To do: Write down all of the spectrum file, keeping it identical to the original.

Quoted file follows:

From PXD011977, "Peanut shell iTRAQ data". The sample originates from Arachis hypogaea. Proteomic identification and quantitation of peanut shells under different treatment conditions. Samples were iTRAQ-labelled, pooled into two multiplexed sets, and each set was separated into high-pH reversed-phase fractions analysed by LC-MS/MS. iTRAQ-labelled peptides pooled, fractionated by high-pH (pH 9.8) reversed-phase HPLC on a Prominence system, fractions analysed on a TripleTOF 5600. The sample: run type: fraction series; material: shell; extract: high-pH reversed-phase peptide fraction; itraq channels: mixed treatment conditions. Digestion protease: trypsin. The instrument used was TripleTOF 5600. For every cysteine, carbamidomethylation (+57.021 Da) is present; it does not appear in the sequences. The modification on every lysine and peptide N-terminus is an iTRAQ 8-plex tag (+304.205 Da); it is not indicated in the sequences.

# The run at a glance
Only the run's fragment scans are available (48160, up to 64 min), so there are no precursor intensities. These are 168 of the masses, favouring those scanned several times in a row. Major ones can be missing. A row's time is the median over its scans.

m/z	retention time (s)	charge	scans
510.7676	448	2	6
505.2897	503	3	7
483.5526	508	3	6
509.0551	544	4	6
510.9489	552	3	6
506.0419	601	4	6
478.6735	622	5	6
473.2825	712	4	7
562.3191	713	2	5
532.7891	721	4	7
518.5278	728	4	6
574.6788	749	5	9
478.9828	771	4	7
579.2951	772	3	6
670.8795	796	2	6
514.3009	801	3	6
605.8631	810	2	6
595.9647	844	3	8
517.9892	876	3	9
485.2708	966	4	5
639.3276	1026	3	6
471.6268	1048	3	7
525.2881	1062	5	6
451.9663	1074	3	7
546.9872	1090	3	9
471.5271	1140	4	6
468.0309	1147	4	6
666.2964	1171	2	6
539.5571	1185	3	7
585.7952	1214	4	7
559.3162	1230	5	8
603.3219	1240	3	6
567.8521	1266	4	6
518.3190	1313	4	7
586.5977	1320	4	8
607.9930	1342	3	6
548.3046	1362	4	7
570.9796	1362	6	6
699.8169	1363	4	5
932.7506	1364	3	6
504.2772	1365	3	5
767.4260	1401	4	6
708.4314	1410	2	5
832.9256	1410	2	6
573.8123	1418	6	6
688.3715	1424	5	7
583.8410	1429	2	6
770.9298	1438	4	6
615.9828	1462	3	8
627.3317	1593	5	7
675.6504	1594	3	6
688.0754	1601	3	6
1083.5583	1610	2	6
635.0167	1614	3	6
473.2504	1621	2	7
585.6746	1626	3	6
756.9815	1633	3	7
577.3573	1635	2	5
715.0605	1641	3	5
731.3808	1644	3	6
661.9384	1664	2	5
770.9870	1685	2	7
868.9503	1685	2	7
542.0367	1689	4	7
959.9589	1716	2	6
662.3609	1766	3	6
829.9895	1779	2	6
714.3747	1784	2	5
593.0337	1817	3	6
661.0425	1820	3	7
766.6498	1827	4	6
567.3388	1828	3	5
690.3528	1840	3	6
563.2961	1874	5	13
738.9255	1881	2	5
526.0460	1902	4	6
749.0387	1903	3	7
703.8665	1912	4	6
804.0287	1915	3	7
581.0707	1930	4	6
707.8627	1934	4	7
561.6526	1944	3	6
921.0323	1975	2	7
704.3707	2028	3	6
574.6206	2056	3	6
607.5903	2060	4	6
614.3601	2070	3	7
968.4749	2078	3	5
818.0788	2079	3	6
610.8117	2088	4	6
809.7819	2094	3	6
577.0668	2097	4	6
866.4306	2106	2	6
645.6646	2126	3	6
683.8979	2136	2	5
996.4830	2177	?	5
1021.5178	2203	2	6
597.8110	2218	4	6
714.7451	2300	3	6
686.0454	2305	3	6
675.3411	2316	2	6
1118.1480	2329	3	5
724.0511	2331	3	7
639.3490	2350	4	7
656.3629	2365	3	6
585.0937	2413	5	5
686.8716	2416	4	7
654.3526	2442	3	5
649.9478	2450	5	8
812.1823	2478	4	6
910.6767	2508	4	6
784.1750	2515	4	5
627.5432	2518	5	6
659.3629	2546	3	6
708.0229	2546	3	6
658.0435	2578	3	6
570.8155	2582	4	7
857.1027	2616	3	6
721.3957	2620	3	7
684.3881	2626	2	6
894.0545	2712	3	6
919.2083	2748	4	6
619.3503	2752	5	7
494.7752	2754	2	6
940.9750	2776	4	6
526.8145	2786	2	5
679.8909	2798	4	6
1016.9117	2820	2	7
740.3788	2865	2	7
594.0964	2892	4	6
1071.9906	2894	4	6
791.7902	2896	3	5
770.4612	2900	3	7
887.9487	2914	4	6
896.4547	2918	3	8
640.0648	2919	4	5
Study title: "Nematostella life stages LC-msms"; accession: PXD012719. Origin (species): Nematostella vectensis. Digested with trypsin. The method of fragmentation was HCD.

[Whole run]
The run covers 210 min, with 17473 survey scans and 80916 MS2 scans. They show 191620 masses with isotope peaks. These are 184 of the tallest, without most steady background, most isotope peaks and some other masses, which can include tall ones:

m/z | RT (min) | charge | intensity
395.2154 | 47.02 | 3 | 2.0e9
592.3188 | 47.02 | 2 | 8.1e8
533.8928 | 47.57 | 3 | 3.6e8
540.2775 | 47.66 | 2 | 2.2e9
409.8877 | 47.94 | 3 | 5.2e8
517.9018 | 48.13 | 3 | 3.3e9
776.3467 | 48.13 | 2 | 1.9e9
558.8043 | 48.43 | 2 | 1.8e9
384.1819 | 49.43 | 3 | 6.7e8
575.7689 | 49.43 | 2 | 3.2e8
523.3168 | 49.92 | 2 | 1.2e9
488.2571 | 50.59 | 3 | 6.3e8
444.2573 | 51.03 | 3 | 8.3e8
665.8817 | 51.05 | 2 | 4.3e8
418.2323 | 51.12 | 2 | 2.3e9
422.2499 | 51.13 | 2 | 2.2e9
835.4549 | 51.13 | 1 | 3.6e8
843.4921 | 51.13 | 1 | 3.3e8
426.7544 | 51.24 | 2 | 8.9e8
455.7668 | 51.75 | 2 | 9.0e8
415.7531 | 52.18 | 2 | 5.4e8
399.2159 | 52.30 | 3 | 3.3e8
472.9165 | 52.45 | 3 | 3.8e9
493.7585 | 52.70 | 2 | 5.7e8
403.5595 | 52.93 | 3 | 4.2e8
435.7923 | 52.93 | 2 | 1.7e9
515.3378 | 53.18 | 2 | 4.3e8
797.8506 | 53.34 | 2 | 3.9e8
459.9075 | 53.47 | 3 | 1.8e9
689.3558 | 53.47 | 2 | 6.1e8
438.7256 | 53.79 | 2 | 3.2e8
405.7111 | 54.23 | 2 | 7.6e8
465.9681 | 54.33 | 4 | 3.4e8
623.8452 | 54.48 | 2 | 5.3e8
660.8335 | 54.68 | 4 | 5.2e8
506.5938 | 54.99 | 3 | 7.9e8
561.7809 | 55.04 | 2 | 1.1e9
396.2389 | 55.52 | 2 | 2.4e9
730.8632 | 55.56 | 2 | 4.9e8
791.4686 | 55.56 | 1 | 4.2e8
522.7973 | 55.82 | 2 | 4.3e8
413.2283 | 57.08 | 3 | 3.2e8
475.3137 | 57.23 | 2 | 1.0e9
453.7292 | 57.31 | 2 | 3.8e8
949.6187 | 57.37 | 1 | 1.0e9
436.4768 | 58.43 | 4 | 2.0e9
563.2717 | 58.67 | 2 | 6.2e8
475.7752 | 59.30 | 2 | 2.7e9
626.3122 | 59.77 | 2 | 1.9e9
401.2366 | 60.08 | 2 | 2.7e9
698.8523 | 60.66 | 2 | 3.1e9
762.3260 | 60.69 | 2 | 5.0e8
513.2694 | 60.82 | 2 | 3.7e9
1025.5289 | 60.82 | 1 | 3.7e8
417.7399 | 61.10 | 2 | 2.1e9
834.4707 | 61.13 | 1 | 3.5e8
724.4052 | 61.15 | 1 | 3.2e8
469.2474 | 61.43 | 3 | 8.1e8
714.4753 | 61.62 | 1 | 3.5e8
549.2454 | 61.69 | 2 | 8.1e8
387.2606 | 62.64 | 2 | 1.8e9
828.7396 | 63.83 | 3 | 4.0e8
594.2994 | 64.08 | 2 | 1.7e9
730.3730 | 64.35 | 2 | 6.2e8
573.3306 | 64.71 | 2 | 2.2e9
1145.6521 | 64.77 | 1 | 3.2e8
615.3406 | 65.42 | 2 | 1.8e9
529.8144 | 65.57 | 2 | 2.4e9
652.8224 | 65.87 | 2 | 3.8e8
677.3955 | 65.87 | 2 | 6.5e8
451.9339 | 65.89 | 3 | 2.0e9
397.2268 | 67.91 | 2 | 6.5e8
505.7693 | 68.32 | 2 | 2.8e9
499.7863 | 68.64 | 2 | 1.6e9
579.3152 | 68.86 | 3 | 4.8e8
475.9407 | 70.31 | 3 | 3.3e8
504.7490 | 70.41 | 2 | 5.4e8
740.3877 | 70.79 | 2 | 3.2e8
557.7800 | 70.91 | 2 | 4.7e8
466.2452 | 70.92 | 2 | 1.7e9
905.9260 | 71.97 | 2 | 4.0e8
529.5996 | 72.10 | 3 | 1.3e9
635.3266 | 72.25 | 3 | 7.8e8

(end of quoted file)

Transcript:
From PXD011977, "Peanut shell iTRAQ data". The sample originates from Arachis hypogaea. Proteomic identification and quantitation of peanut shells under different treatment conditions. Samples were iTRAQ-labelled, pooled into two multiplexed sets, and each set was separated into high-pH reversed-phase fractions analysed by LC-MS/MS. iTRAQ-labelled peptides pooled, fractionated by high-pH (pH 9.8) reversed-phase HPLC on a Prominence system, fractions analysed on a TripleTOF 5600. The sample: run type: fraction series; material: shell; extract: high-pH reversed-phase peptide fraction; itraq channels: mixed treatment conditions. Digestion protease: trypsin. The instrument used was TripleTOF 5600. For every cysteine, carbamidomethylation (+57.021 Da) is present; it does not appear in the sequences. The modification on every lysine and peptide N-terminus is an iTRAQ 8-plex tag (+304.205 Da); it is not indicated in the sequences.

# The run at a glance
Only the run's fragment scans are available (48160, up to 64 min), so there are no precursor intensities. These are 168 of the masses, favouring those scanned several times in a row. Major ones can be missing. A row's time is the median over its scans.

m/z	retention time (s)	charge	scans
510.7676	448	2	6
505.2897	503	3	7
483.5526	508	3	6
509.0551	544	4	6
510.9489	552	3	6
506.0419	601	4	6
478.6735	622	5	6
473.2825	712	4	7
562.3191	713	2	5
532.7891	721	4	7
518.5278	728	4	6
574.6788	749	5	9
478.9828	771	4	7
579.2951	772	3	6
670.8795	796	2	6
514.3009	801	3	6
605.8631	810	2	6
595.9647	844	3	8
517.9892	876	3	9
485.2708	966	4	5
639.3276	1026	3	6
471.6268	1048	3	7
525.2881	1062	5	6
451.9663	1074	3	7
546.9872	1090	3	9
471.5271	1140	4	6
468.0309	1147	4	6
666.2964	1171	2	6
539.5571	1185	3	7
585.7952	1214	4	7
559.3162	1230	5	8
603.3219	1240	3	6
567.8521	1266	4	6
518.3190	1313	4	7
586.5977	1320	4	8
607.9930	1342	3	6
548.3046	1362	4	7
570.9796	1362	6	6
699.8169	1363	4	5
932.7506	1364	3	6
504.2772	1365	3	5
767.4260	1401	4	6
708.4314	1410	2	5
832.9256	1410	2	6
573.8123	1418	6	6
688.3715	1424	5	7
583.8410	1429	2	6
770.9298	1438	4	6
615.9828	1462	3	8
627.3317	1593	5	7
675.6504	1594	3	6
688.0754	1601	3	6
1083.5583	1610	2	6
635.0167	1614	3	6
473.2504	1621	2	7
585.6746	1626	3	6
756.9815	1633	3	7
577.3573	1635	2	5
715.0605	1641	3	5
731.3808	1644	3	6
661.9384	1664	2	5
770.9870	1685	2	7
868.9503	1685	2	7
542.0367	1689	4	7
959.9589	1716	2	6
662.3609	1766	3	6
829.9895	1779	2	6
714.3747	1784	2	5
593.0337	1817	3	6
661.0425	1820	3	7
766.6498	1827	4	6
567.3388	1828	3	5
690.3528	1840	3	6
563.2961	1874	5	13
738.9255	1881	2	5
526.0460	1902	4	6
749.0387	1903	3	7
703.8665	1912	4	6
804.0287	1915	3	7
581.0707	1930	4	6
707.8627	1934	4	7
561.6526	1944	3	6
921.0323	1975	2	7
704.3707	2028	3	6
574.6206	2056	3	6
607.5903	2060	4	6
614.3601	2070	3	7
968.4749	2078	3	5
818.0788	2079	3	6
610.8117	2088	4	6
809.7819	2094	3	6
577.0668	2097	4	6
866.4306	2106	2	6
645.6646	2126	3	6
683.8979	2136	2	5
996.4830	2177	?	5
1021.5178	2203	2	6
597.8110	2218	4	6
714.7451	2300	3	6
686.0454	2305	3	6
675.3411	2316	2	6
1118.1480	2329	3	5
724.0511	2331	3	7
639.3490	2350	4	7
656.3629	2365	3	6
585.0937	2413	5	5
686.8716	2416	4	7
654.3526	2442	3	5
649.9478	2450	5	8
812.1823	2478	4	6
910.6767	2508	4	6
784.1750	2515	4	5
627.5432	2518	5	6
659.3629	2546	3	6
708.0229	2546	3	6
658.0435	2578	3	6
570.8155	2582	4	7
857.1027	2616	3	6
721.3957	2620	3	7
684.3881	2626	2	6
894.0545	2712	3	6
919.2083	2748	4	6
619.3503	2752	5	7
494.7752	2754	2	6
940.9750	2776	4	6
526.8145	2786	2	5
679.8909	2798	4	6
1016.9117	2820	2	7
740.3788	2865	2	7
594.0964	2892	4	6
1071.9906	2894	4	6
791.7902	2896	3	5
770.4612	2900	3	7
887.9487	2914	4	6
896.4547	2918	3	8
640.0648	2919	4	5
Study title: "Nematostella life stages LC-msms"; accession: PXD012719. Origin (species): Nematostella vectensis. Digested with trypsin. The method of fragmentation was HCD.

[Whole run]
The run covers 210 min, with 17473 survey scans and 80916 MS2 scans. They show 191620 masses with isotope peaks. These are 184 of the tallest, without most steady background, most isotope peaks and some other masses, which can include tall ones:

m/z | RT (min) | charge | intensity
395.2154 | 47.02 | 3 | 2.0e9
592.3188 | 47.02 | 2 | 8.1e8
533.8928 | 47.57 | 3 | 3.6e8
540.2775 | 47.66 | 2 | 2.2e9
409.8877 | 47.94 | 3 | 5.2e8
517.9018 | 48.13 | 3 | 3.3e9
776.3467 | 48.13 | 2 | 1.9e9
558.8043 | 48.43 | 2 | 1.8e9
384.1819 | 49.43 | 3 | 6.7e8
575.7689 | 49.43 | 2 | 3.2e8
523.3168 | 49.92 | 2 | 1.2e9
488.2571 | 50.59 | 3 | 6.3e8
444.2573 | 51.03 | 3 | 8.3e8
665.8817 | 51.05 | 2 | 4.3e8
418.2323 | 51.12 | 2 | 2.3e9
422.2499 | 51.13 | 2 | 2.2e9
835.4549 | 51.13 | 1 | 3.6e8
843.4921 | 51.13 | 1 | 3.3e8
426.7544 | 51.24 | 2 | 8.9e8
455.7668 | 51.75 | 2 | 9.0e8
415.7531 | 52.18 | 2 | 5.4e8
399.2159 | 52.30 | 3 | 3.3e8
472.9165 | 52.45 | 3 | 3.8e9
493.7585 | 52.70 | 2 | 5.7e8
403.5595 | 52.93 | 3 | 4.2e8
435.7923 | 52.93 | 2 | 1.7e9
515.3378 | 53.18 | 2 | 4.3e8
797.8506 | 53.34 | 2 | 3.9e8
459.9075 | 53.47 | 3 | 1.8e9
689.3558 | 53.47 | 2 | 6.1e8
438.7256 | 53.79 | 2 | 3.2e8
405.7111 | 54.23 | 2 | 7.6e8
465.9681 | 54.33 | 4 | 3.4e8
623.8452 | 54.48 | 2 | 5.3e8
660.8335 | 54.68 | 4 | 5.2e8
506.5938 | 54.99 | 3 | 7.9e8
561.7809 | 55.04 | 2 | 1.1e9
396.2389 | 55.52 | 2 | 2.4e9
730.8632 | 55.56 | 2 | 4.9e8
791.4686 | 55.56 | 1 | 4.2e8
522.7973 | 55.82 | 2 | 4.3e8
413.2283 | 57.08 | 3 | 3.2e8
475.3137 | 57.23 | 2 | 1.0e9
453.7292 | 57.31 | 2 | 3.8e8
949.6187 | 57.37 | 1 | 1.0e9
436.4768 | 58.43 | 4 | 2.0e9
563.2717 | 58.67 | 2 | 6.2e8
475.7752 | 59.30 | 2 | 2.7e9
626.3122 | 59.77 | 2 | 1.9e9
401.2366 | 60.08 | 2 | 2.7e9
698.8523 | 60.66 | 2 | 3.1e9
762.3260 | 60.69 | 2 | 5.0e8
513.2694 | 60.82 | 2 | 3.7e9
1025.5289 | 60.82 | 1 | 3.7e8
417.7399 | 61.10 | 2 | 2.1e9
834.4707 | 61.13 | 1 | 3.5e8
724.4052 | 61.15 | 1 | 3.2e8
469.2474 | 61.43 | 3 | 8.1e8
714.4753 | 61.62 | 1 | 3.5e8
549.2454 | 61.69 | 2 | 8.1e8
387.2606 | 62.64 | 2 | 1.8e9
828.7396 | 63.83 | 3 | 4.0e8
594.2994 | 64.08 | 2 | 1.7e9
730.3730 | 64.35 | 2 | 6.2e8
573.3306 | 64.71 | 2 | 2.2e9
1145.6521 | 64.77 | 1 | 3.2e8
615.3406 | 65.42 | 2 | 1.8e9
529.8144 | 65.57 | 2 | 2.4e9
652.8224 | 65.87 | 2 | 3.8e8
677.3955 | 65.87 | 2 | 6.5e8
451.9339 | 65.89 | 3 | 2.0e9
397.2268 | 67.91 | 2 | 6.5e8
505.7693 | 68.32 | 2 | 2.8e9
499.7863 | 68.64 | 2 | 1.6e9
579.3152 | 68.86 | 3 | 4.8e8
475.9407 | 70.31 | 3 | 3.3e8
504.7490 | 70.41 | 2 | 5.4e8
740.3877 | 70.79 | 2 | 3.2e8
557.7800 | 70.91 | 2 | 4.7e8
466.2452 | 70.92 | 2 | 1.7e9
905.9260 | 71.97 | 2 | 4.0e8
529.5996 | 72.10 | 3 | 1.3e9
635.3266 | 72.25 | 3 | 7.8e8